We’ve all heard it before, and I guarantee it won’t be going away anytime soon. Nor should it. Branding is an essential part to any business. As someone whose job it is to develop and create brands, I’m constantly amazed at how many business fail at recognizing its importance.
There are many misconceptions, I find, when we talk about branding. Some say that branding can be this rigid, stagnant idea that ends with logos and a solid color scheme. On the other hand, some say it is the story behind the product or service. Or, even worse, branding is defined by the consumers, directly.
As nice as all those sound (cue the sarcasm), there’s actually a lot more to this breathing beast called Branding. First is that Branding is not all about looks. It might seem out of place coming from a strategy and design agency. However, shifting our main emphasis from design aesthetics to things that really matter — like substance, engagement, and personality — empower us to make smarter choices that connect client expectations with consumer needs.
Branding, at its best, is one of the most important aspects of a business. At its core, branding symbolizes everything that a company stands for. It isn’t the responsibility of your PR or Marketing team. Rather, every department impacts your brand. Each and every department can make or break your brand. People may fall in love with your brand but if the person greeting people at the door gets rude with a customer, then say goodbye to your customer and brand equity.
A brand is a holistic concept and each part affect the whole. It’s the why behind what you do.
So I’ll say it again, looks are not as important as substance.
But content and relationships are.
This isn’t new to anyone, but it is honest. As designers, strategists and writers, we affirm that an emphasis on storytelling and company transparency is key to successful communication relationships in our professional and personal lives. Countless companies are moving away from this confined ideology and moving towards a transparent vision of who they wanted to be. Zappos CEO, Tony Hsieh, recently tweeted out security protocol emails so that employees and customers were informed.
Chipotle enacted it’s brand revitalization by making the bold move to close its stores to restore cleaning standards; despite it costing them up to $16 Million. They also mailed out millions of coupons for free burritos to bring customers back into the stores.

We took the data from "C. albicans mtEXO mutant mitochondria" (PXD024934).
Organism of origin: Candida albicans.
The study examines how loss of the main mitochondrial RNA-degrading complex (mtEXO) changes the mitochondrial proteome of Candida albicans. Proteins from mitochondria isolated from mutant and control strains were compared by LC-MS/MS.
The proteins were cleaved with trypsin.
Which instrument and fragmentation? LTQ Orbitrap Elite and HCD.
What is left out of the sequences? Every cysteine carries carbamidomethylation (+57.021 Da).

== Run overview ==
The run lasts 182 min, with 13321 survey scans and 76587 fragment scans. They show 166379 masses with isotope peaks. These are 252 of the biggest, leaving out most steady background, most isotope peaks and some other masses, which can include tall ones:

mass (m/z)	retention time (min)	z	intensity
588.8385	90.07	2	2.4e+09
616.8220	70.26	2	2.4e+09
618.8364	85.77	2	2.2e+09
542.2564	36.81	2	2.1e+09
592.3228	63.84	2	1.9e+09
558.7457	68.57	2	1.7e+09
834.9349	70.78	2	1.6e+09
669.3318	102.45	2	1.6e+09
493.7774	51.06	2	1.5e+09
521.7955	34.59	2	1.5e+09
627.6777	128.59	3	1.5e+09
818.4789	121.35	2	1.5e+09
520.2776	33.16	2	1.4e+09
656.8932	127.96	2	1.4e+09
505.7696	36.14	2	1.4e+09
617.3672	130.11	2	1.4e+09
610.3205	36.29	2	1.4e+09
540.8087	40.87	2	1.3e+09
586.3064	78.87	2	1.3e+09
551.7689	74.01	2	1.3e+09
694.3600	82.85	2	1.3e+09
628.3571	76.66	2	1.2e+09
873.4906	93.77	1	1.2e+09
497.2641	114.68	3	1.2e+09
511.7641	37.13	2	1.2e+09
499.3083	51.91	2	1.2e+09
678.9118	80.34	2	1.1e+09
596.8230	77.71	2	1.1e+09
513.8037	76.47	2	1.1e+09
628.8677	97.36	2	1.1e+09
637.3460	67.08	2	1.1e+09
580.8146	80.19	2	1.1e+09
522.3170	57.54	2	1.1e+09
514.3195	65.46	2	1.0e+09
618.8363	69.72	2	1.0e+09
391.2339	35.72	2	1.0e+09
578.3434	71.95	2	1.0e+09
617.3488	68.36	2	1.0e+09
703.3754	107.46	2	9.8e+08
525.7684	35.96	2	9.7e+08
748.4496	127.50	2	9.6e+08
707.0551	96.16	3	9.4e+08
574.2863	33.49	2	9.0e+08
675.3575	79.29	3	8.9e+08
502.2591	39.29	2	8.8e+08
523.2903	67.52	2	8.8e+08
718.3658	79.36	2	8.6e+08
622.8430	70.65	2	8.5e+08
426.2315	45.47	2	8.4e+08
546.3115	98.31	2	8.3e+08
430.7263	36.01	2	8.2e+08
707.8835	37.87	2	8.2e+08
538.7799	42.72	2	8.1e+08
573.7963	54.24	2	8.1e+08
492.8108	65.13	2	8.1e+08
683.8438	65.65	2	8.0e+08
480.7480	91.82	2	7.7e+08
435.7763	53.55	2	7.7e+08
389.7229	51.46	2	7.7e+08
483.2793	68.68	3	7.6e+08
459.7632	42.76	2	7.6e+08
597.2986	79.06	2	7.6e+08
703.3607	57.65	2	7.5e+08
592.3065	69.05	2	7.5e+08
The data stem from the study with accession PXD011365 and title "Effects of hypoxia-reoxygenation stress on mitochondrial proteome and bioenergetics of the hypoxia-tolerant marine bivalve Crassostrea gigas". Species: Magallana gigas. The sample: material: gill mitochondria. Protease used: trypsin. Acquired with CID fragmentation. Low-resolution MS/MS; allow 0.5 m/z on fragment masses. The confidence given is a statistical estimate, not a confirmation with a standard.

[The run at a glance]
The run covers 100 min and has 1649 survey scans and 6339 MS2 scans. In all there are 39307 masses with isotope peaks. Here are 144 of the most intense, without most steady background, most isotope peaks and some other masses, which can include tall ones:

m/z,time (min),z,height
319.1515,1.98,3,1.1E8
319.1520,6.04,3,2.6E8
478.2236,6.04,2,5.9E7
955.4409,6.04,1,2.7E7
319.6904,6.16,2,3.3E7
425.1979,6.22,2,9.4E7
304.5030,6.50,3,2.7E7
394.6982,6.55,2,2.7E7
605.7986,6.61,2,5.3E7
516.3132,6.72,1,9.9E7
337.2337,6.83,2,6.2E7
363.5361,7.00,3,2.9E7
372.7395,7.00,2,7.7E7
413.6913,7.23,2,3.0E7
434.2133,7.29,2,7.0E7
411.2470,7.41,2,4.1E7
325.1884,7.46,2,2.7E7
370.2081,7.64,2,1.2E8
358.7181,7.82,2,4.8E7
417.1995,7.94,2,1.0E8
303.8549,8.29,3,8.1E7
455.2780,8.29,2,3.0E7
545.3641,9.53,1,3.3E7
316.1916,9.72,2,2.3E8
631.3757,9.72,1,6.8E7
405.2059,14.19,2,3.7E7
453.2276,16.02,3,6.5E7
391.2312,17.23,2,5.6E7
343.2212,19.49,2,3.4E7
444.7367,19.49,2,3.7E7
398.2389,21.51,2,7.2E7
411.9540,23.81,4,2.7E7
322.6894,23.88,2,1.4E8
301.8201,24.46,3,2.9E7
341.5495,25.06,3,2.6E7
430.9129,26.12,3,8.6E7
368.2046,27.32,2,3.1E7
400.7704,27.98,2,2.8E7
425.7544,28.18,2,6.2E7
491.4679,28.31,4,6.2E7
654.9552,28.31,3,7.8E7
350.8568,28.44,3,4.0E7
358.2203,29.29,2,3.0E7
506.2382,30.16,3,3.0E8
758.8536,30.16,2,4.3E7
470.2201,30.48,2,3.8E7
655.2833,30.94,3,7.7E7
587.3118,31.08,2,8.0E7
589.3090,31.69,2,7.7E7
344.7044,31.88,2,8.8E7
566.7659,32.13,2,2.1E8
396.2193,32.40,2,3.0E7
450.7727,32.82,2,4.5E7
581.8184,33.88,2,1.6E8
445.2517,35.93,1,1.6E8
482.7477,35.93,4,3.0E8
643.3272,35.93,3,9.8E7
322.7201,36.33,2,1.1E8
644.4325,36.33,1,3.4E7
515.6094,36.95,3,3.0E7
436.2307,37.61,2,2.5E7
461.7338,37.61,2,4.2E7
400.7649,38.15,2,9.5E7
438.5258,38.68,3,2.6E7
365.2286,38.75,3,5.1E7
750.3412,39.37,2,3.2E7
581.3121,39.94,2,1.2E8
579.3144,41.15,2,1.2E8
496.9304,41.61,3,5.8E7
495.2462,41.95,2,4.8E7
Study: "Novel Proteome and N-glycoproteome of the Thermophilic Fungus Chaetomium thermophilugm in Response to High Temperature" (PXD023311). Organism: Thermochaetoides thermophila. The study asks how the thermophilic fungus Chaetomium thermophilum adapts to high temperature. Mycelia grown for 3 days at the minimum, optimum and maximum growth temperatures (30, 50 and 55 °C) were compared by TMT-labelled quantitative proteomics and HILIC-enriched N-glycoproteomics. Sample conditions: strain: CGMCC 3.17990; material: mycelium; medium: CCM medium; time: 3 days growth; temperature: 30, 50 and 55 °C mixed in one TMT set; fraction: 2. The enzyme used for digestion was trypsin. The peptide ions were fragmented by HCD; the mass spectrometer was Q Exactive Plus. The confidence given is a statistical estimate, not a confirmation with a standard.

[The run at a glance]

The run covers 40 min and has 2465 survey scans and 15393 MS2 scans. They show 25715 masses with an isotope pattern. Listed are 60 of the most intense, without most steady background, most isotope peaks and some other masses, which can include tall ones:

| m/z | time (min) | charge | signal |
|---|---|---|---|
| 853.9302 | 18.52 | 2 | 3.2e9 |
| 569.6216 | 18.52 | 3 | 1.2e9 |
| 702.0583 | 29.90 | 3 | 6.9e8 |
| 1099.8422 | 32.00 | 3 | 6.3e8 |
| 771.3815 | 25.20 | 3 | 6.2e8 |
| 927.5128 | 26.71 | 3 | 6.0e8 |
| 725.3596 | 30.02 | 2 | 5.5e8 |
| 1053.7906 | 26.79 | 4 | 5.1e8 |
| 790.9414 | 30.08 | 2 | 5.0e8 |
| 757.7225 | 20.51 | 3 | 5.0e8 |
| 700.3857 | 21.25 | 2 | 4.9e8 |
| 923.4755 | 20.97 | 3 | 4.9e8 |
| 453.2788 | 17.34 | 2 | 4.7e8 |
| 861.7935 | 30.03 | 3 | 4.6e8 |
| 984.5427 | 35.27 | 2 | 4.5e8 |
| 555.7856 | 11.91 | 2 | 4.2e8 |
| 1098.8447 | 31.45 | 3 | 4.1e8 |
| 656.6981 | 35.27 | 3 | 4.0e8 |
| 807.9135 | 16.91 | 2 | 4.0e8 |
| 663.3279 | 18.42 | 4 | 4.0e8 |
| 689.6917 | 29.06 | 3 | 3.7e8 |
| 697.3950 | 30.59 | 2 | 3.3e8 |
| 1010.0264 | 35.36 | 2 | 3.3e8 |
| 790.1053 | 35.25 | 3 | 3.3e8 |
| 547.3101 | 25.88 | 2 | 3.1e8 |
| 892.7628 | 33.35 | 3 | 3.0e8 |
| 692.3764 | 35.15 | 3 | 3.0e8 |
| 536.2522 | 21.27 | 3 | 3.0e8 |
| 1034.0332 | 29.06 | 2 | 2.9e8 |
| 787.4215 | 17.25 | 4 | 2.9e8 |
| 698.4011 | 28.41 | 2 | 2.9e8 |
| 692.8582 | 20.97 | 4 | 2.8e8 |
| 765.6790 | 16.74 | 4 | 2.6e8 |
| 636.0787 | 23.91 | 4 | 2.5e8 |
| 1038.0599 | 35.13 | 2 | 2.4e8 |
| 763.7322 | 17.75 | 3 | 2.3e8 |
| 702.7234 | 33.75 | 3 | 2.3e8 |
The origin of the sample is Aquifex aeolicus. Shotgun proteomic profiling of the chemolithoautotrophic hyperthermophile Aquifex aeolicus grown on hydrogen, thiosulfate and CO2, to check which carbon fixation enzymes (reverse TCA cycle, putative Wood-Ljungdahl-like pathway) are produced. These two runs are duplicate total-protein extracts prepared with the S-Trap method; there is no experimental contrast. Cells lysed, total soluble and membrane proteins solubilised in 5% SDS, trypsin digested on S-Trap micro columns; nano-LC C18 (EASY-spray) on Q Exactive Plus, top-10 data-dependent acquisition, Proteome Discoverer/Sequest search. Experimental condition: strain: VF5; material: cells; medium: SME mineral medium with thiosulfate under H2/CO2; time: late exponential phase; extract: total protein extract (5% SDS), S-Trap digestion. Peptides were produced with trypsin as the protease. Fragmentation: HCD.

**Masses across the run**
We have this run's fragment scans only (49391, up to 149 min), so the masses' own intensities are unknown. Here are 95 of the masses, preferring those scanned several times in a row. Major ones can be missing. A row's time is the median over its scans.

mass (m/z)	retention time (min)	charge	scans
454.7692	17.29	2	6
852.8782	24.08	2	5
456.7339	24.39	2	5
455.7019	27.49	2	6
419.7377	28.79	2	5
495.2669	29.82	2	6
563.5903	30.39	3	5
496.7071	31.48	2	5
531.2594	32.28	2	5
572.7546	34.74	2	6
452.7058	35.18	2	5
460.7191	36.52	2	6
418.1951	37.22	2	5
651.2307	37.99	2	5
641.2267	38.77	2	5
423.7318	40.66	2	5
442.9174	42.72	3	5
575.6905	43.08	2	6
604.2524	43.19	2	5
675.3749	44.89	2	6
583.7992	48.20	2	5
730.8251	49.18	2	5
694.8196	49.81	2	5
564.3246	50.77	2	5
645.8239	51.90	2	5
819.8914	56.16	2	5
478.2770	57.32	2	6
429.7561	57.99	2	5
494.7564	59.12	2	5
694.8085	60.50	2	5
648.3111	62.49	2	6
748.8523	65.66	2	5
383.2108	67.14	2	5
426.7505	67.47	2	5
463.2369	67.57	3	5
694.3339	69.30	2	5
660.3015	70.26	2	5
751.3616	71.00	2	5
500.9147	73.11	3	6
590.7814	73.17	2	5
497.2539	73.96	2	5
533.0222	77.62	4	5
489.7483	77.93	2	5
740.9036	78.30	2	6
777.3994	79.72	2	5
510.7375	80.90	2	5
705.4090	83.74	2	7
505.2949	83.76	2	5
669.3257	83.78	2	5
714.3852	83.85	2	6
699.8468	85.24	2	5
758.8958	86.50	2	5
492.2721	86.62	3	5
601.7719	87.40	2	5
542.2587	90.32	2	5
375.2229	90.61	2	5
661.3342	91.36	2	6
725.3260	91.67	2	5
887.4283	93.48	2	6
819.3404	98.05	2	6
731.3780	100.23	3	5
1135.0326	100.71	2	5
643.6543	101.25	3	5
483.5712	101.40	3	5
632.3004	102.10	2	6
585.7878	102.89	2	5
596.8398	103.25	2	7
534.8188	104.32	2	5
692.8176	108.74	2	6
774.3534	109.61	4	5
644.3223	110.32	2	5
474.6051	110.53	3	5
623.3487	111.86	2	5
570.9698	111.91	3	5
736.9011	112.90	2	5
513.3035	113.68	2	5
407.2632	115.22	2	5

Brand revitalization, in today’s modern terms, is most often associated with the story behind the product or service a company offers. But it actually isn’t. Sure, it’d be great to hear about the importance of Clydesdales in association to beer or how an old guy dancing in front of theme parks helps enhance corporate identity.
The truth is that these stories can be invented just to appeal to the customer. That’s called image building. Branding is the story behind why the people were inspired and moved to create the product and how they created it. Branding is always about people. People make brands, they break brands, they like and dislike brands, and they buy them. When people are taken out of that equation, you have a sad, little product with no meaning. Actually, come to think of it, there would be no product at all. So when we’re thinking revitalization, it is vital the make this covenant between the company’s “why” and the stories associated with it.
One of the best revitalization tools I advise to clients is to find out what your customers are asking for and run towards the innovation and change associated with it. This is different than customers defining a company’s brand. Let’s understand what happens when you let market research define your brand: you ask a group of people who represent the market how they would like your brand to look like. Now, your competitor does the same exercise and inquires the same sample. What do you get? Look-a-likes. But companies who see a need and revitalizes that, create and change brands that become unique and effective.
Apple’s 99 cent song initiative completely changed the game on buying music. It benefited business and consumer, alike. Netflix was spurred out of a high late fee from Blockbuster. Now Netflix is breaking over $1.82 billion in revenue. All because it’s a brand that broke out of the normal and revitalized its industry by solving a problem – by telling a better story.
Branding revitalization can easily be about making things “look pretty.” In fact, design is the easier part. There are pretty things everywhere. Better “why’s” and enhancing stories that share those reasons are harder to come by. Being a true brand is combining a lot of elements of engaging, changing, and recreating as if it were constantly growing. Because, it is.